Canada - Labor force participation rate, female (% of female population ages 15+) (national estimate)

Labor force participation rate, female (% of female population ages 15+) (national estimate) in Canada was 61.30 as of 2016. Its highest value over the past 55 years was 62.60 in 2008, while its lowest value was 29.70 in 1961.

Definition: Labor force participation rate is the proportion of the population ages 15 and older that is economically active: all people who supply labor for the production of goods and services during a specified period.

Source: International Labour Organization, ILOSTAT database. Data retrieved in November 2017.

See also:

Year Value
1961 29.70
1971 39.90
1976 45.70
1977 46.50
1978 47.90
1979 49.40
1980 50.60
1981 52.00
1982 52.10
1983 53.00
1984 53.80
1985 54.90
1986 55.70
1987 56.50
1988 57.40
1989 58.10
1990 58.50
1991 58.40
1992 57.80
1993 57.70
1994 57.50
1995 57.50
1996 57.50
1997 57.80
1998 58.40
1999 58.90
2000 59.40
2001 59.80
2002 60.90
2003 61.90
2004 62.00
2005 61.70
2006 61.90
2007 62.50
2008 62.60
2009 62.40
2010 62.40
2011 62.20
2012 62.10
2013 62.20
2014 61.60
2015 61.20
2016 61.30

Development Relevance: Estimates of women in the labor force and employment are generally lower than those of men and are not comparable internationally, reflecting that demographic, social, legal, and cultural trends and norms determine whether women's activities are regarded as economic. In many low-income countries women often work on farms or in other family enterprises without pay, and others work in or near their homes, mixing work and family activities during the day. In many high-income economies, women have been increasingly acquiring higher education that has led to better-compensated, longer-term careers rather than lower-skilled, shorter-term jobs. However, access to good- paying occupations for women remains unequal in many occupations and countries around the world. Labor force statistics by gender is important to monitor gender disparities in employment and unemployment patterns.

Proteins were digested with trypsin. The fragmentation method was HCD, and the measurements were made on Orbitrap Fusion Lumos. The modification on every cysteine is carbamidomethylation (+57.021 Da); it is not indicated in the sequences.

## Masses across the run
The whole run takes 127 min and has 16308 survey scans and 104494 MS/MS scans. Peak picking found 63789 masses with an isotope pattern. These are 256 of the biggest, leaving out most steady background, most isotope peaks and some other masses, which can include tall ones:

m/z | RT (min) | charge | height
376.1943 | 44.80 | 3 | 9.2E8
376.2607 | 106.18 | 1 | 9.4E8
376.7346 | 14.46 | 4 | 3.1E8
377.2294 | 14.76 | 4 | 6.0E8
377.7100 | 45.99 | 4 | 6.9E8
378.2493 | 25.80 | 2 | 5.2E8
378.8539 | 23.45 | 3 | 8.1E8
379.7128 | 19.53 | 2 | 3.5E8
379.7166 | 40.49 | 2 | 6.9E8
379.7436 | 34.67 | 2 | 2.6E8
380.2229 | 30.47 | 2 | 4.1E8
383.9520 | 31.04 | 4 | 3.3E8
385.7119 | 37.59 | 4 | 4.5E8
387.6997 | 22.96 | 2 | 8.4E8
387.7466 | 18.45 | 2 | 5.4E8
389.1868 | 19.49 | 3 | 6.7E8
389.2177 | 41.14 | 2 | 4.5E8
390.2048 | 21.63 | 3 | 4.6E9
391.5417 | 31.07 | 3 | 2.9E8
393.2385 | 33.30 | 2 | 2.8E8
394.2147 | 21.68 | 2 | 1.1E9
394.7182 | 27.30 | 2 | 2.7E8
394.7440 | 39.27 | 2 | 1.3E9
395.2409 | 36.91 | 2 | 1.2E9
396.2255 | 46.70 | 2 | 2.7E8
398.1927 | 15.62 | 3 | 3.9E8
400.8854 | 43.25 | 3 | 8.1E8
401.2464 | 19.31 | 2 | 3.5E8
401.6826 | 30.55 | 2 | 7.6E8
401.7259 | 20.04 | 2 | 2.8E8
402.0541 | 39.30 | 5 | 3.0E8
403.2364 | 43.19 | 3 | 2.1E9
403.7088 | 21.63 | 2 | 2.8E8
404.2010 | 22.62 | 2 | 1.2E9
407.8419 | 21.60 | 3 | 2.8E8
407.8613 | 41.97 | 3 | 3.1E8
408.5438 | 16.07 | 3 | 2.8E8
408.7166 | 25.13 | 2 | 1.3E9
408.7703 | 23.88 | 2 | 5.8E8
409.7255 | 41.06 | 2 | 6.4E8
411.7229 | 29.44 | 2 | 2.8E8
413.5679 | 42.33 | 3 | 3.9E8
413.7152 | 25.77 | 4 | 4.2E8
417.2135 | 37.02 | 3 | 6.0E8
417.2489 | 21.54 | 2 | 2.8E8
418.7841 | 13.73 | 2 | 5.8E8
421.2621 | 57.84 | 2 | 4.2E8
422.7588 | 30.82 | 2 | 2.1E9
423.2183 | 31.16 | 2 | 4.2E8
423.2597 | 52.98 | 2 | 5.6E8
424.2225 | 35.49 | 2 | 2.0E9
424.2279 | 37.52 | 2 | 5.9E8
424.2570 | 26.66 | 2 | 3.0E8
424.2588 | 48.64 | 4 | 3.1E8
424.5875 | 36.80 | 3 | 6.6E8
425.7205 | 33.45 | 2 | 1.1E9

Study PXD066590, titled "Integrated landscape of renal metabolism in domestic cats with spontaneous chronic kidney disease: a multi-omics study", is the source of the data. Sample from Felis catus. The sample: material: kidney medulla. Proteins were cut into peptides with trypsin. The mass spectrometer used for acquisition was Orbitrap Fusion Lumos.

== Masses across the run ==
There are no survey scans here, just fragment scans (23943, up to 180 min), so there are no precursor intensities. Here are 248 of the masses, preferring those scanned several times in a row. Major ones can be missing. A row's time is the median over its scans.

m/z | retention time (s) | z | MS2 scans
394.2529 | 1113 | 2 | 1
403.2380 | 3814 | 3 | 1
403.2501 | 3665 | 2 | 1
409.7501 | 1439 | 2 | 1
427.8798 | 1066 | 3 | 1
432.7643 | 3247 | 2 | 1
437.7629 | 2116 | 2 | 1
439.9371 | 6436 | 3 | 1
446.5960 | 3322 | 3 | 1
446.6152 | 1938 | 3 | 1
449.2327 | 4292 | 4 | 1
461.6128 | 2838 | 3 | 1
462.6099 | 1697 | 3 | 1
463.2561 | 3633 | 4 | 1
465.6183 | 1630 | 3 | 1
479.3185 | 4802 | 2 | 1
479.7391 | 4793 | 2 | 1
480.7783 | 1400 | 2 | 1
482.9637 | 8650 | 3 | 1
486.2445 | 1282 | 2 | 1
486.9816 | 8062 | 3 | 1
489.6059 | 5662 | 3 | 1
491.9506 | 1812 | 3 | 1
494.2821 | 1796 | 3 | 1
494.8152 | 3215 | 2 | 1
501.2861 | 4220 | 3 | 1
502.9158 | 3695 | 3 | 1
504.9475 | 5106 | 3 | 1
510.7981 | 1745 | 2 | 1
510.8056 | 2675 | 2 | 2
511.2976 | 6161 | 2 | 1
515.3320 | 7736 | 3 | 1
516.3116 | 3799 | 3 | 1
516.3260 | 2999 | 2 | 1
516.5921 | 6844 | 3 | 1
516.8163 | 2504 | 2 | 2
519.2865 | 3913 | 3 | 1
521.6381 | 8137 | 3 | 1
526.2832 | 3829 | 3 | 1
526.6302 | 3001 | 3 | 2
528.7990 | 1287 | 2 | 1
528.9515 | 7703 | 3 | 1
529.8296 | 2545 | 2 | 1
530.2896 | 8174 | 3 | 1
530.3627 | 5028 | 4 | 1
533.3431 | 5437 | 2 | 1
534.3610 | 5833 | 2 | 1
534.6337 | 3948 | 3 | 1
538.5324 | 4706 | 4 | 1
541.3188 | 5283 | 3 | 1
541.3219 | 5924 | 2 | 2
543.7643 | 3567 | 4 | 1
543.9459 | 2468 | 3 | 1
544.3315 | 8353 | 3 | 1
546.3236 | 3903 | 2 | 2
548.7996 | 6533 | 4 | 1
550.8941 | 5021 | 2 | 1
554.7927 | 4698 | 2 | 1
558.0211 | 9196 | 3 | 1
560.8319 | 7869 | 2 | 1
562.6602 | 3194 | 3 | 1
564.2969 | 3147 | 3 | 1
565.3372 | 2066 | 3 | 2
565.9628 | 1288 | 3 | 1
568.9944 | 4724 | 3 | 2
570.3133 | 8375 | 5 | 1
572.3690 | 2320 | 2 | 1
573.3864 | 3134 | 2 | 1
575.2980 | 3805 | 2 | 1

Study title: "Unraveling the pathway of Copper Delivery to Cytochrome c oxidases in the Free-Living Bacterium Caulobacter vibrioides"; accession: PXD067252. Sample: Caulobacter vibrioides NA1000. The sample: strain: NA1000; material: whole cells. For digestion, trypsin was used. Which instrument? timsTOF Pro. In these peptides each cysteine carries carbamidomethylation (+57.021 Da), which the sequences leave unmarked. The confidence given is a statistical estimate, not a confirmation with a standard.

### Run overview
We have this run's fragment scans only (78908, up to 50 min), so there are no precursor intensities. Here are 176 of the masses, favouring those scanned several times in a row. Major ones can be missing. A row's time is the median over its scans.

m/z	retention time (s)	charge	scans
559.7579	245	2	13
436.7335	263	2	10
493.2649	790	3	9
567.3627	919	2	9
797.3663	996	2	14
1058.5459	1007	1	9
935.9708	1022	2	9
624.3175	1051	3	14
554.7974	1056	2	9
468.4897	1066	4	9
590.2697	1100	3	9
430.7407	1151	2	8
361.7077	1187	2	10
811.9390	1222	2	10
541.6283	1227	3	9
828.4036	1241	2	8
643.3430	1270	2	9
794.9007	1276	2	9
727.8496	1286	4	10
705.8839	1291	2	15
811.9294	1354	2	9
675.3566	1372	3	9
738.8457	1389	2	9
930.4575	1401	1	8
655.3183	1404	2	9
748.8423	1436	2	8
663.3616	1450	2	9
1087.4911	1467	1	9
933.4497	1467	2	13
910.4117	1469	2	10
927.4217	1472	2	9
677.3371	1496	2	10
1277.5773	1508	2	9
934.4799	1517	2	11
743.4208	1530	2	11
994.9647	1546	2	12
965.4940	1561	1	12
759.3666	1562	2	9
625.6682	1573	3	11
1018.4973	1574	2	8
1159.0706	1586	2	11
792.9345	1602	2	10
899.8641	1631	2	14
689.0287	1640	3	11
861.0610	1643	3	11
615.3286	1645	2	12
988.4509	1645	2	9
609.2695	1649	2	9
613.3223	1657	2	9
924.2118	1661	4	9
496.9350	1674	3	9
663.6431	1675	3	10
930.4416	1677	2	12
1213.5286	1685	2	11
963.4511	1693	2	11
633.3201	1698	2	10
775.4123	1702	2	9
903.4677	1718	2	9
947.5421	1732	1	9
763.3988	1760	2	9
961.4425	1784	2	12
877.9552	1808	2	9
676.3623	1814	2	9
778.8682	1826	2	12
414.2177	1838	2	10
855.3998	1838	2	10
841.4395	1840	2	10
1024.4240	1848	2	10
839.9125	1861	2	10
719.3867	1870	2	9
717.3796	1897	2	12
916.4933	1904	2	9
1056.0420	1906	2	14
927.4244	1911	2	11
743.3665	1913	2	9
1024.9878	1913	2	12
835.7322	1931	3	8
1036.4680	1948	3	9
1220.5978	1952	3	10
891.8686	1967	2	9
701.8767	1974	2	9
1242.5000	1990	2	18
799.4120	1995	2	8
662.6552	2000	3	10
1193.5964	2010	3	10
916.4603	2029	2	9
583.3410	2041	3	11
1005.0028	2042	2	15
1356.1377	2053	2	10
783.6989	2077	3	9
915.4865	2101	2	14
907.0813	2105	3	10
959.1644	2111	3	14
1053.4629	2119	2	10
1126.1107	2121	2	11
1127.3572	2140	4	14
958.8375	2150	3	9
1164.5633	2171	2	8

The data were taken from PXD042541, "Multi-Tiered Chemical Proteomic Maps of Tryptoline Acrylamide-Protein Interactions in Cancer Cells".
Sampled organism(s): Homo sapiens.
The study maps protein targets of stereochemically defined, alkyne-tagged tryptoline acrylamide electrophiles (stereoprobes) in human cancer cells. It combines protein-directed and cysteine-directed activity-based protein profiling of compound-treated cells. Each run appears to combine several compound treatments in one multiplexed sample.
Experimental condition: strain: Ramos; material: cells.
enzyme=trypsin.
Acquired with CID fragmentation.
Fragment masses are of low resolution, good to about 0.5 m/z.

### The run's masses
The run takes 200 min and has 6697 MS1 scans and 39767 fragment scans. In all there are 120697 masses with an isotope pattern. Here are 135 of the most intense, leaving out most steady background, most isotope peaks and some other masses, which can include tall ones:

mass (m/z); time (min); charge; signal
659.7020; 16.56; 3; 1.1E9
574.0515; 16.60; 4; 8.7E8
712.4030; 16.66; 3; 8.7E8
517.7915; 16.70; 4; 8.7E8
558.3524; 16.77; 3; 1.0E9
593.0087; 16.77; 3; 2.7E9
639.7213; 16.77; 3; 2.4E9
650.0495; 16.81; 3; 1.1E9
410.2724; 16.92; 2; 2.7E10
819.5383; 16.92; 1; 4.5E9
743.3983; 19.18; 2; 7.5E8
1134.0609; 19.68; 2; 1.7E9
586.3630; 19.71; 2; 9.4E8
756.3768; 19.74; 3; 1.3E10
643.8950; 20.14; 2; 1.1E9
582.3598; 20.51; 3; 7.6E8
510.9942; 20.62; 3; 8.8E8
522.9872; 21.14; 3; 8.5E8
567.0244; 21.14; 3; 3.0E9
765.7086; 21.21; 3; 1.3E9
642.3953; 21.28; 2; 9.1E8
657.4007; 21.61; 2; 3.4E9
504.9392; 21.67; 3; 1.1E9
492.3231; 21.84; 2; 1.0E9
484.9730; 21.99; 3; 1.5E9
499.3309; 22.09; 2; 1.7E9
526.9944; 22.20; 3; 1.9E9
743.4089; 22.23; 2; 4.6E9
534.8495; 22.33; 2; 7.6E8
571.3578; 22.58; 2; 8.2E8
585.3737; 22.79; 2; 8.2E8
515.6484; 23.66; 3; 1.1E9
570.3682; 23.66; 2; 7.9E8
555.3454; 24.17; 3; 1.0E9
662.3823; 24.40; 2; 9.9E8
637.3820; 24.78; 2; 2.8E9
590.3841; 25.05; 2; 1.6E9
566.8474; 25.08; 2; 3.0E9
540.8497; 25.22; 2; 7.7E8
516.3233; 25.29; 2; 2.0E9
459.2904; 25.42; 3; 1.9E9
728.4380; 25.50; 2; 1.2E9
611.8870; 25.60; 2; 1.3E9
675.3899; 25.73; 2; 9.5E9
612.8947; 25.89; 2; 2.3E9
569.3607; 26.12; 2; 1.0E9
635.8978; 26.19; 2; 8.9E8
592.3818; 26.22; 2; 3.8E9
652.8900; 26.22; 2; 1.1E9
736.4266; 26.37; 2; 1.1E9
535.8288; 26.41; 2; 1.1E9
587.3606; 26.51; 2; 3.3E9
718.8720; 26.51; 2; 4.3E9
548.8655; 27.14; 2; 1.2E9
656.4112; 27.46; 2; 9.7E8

Limitations and Exceptions: Data on the labor force are compiled by the ILO from labor force surveys, censuses, and establishment censuses and surveys. For some countries a combination of these sources is used. Labor force surveys are the most comprehensive source for internationally comparable labor force data. They can cover all non-institutionalized civilians, all branches and sectors of the economy, and all categories of workers, including people holding multiple jobs. By contrast, labor force data from population censuses are often based on a limited number of questions on the economic characteristics of individuals, with little scope to probe. The resulting data often differ from labor force survey data and vary considerably by country, depending on the census scope and coverage. Establishment censuses and surveys provide data only on the employed population, not unemployed workers, workers in small establishments, or workers in the informal sector. The reference period of a census or survey is another important source of differences: in some countries data refer to people's status on the day of the census or survey or during a specific period before the inquiry date, while in others data are recorded without reference to any period. In countries, where the household is the basic unit of production and all members contribute to output, but some at low intensity or irregularly, the estimated labor force may be much smaller than the numbers actually working. Differing definitions of employment age also affect comparability. For most countries the working age is 15 and older, but in some countries children younger than 15 work full- or part-time and are included in the estimates. Similarly, some countries have an upper age limit. As a result, calculations may systematically over- or underestimate actual rates.

Statistical Concept and Methodology: The labor force is the supply of labor available for producing goods and services in an economy. It includes people who are currently employed and people who are unemployed but seeking work as well as first-time job-seekers. Not everyone who works is included, however. Unpaid workers, family workers, and students are often omitted, and some countries do not count members of the armed forces. Labor force size tends to vary during the year as seasonal workers enter and leave.

Aggregation method: Weighted average

Periodicity: Annual

General Comments: The series for ILO estimates is also available in the WDI database. Caution should be used when comparing ILO estimates with national estimates.


Topic: Labor & Social Protection Indicators

Sub-Topic: Labor force structure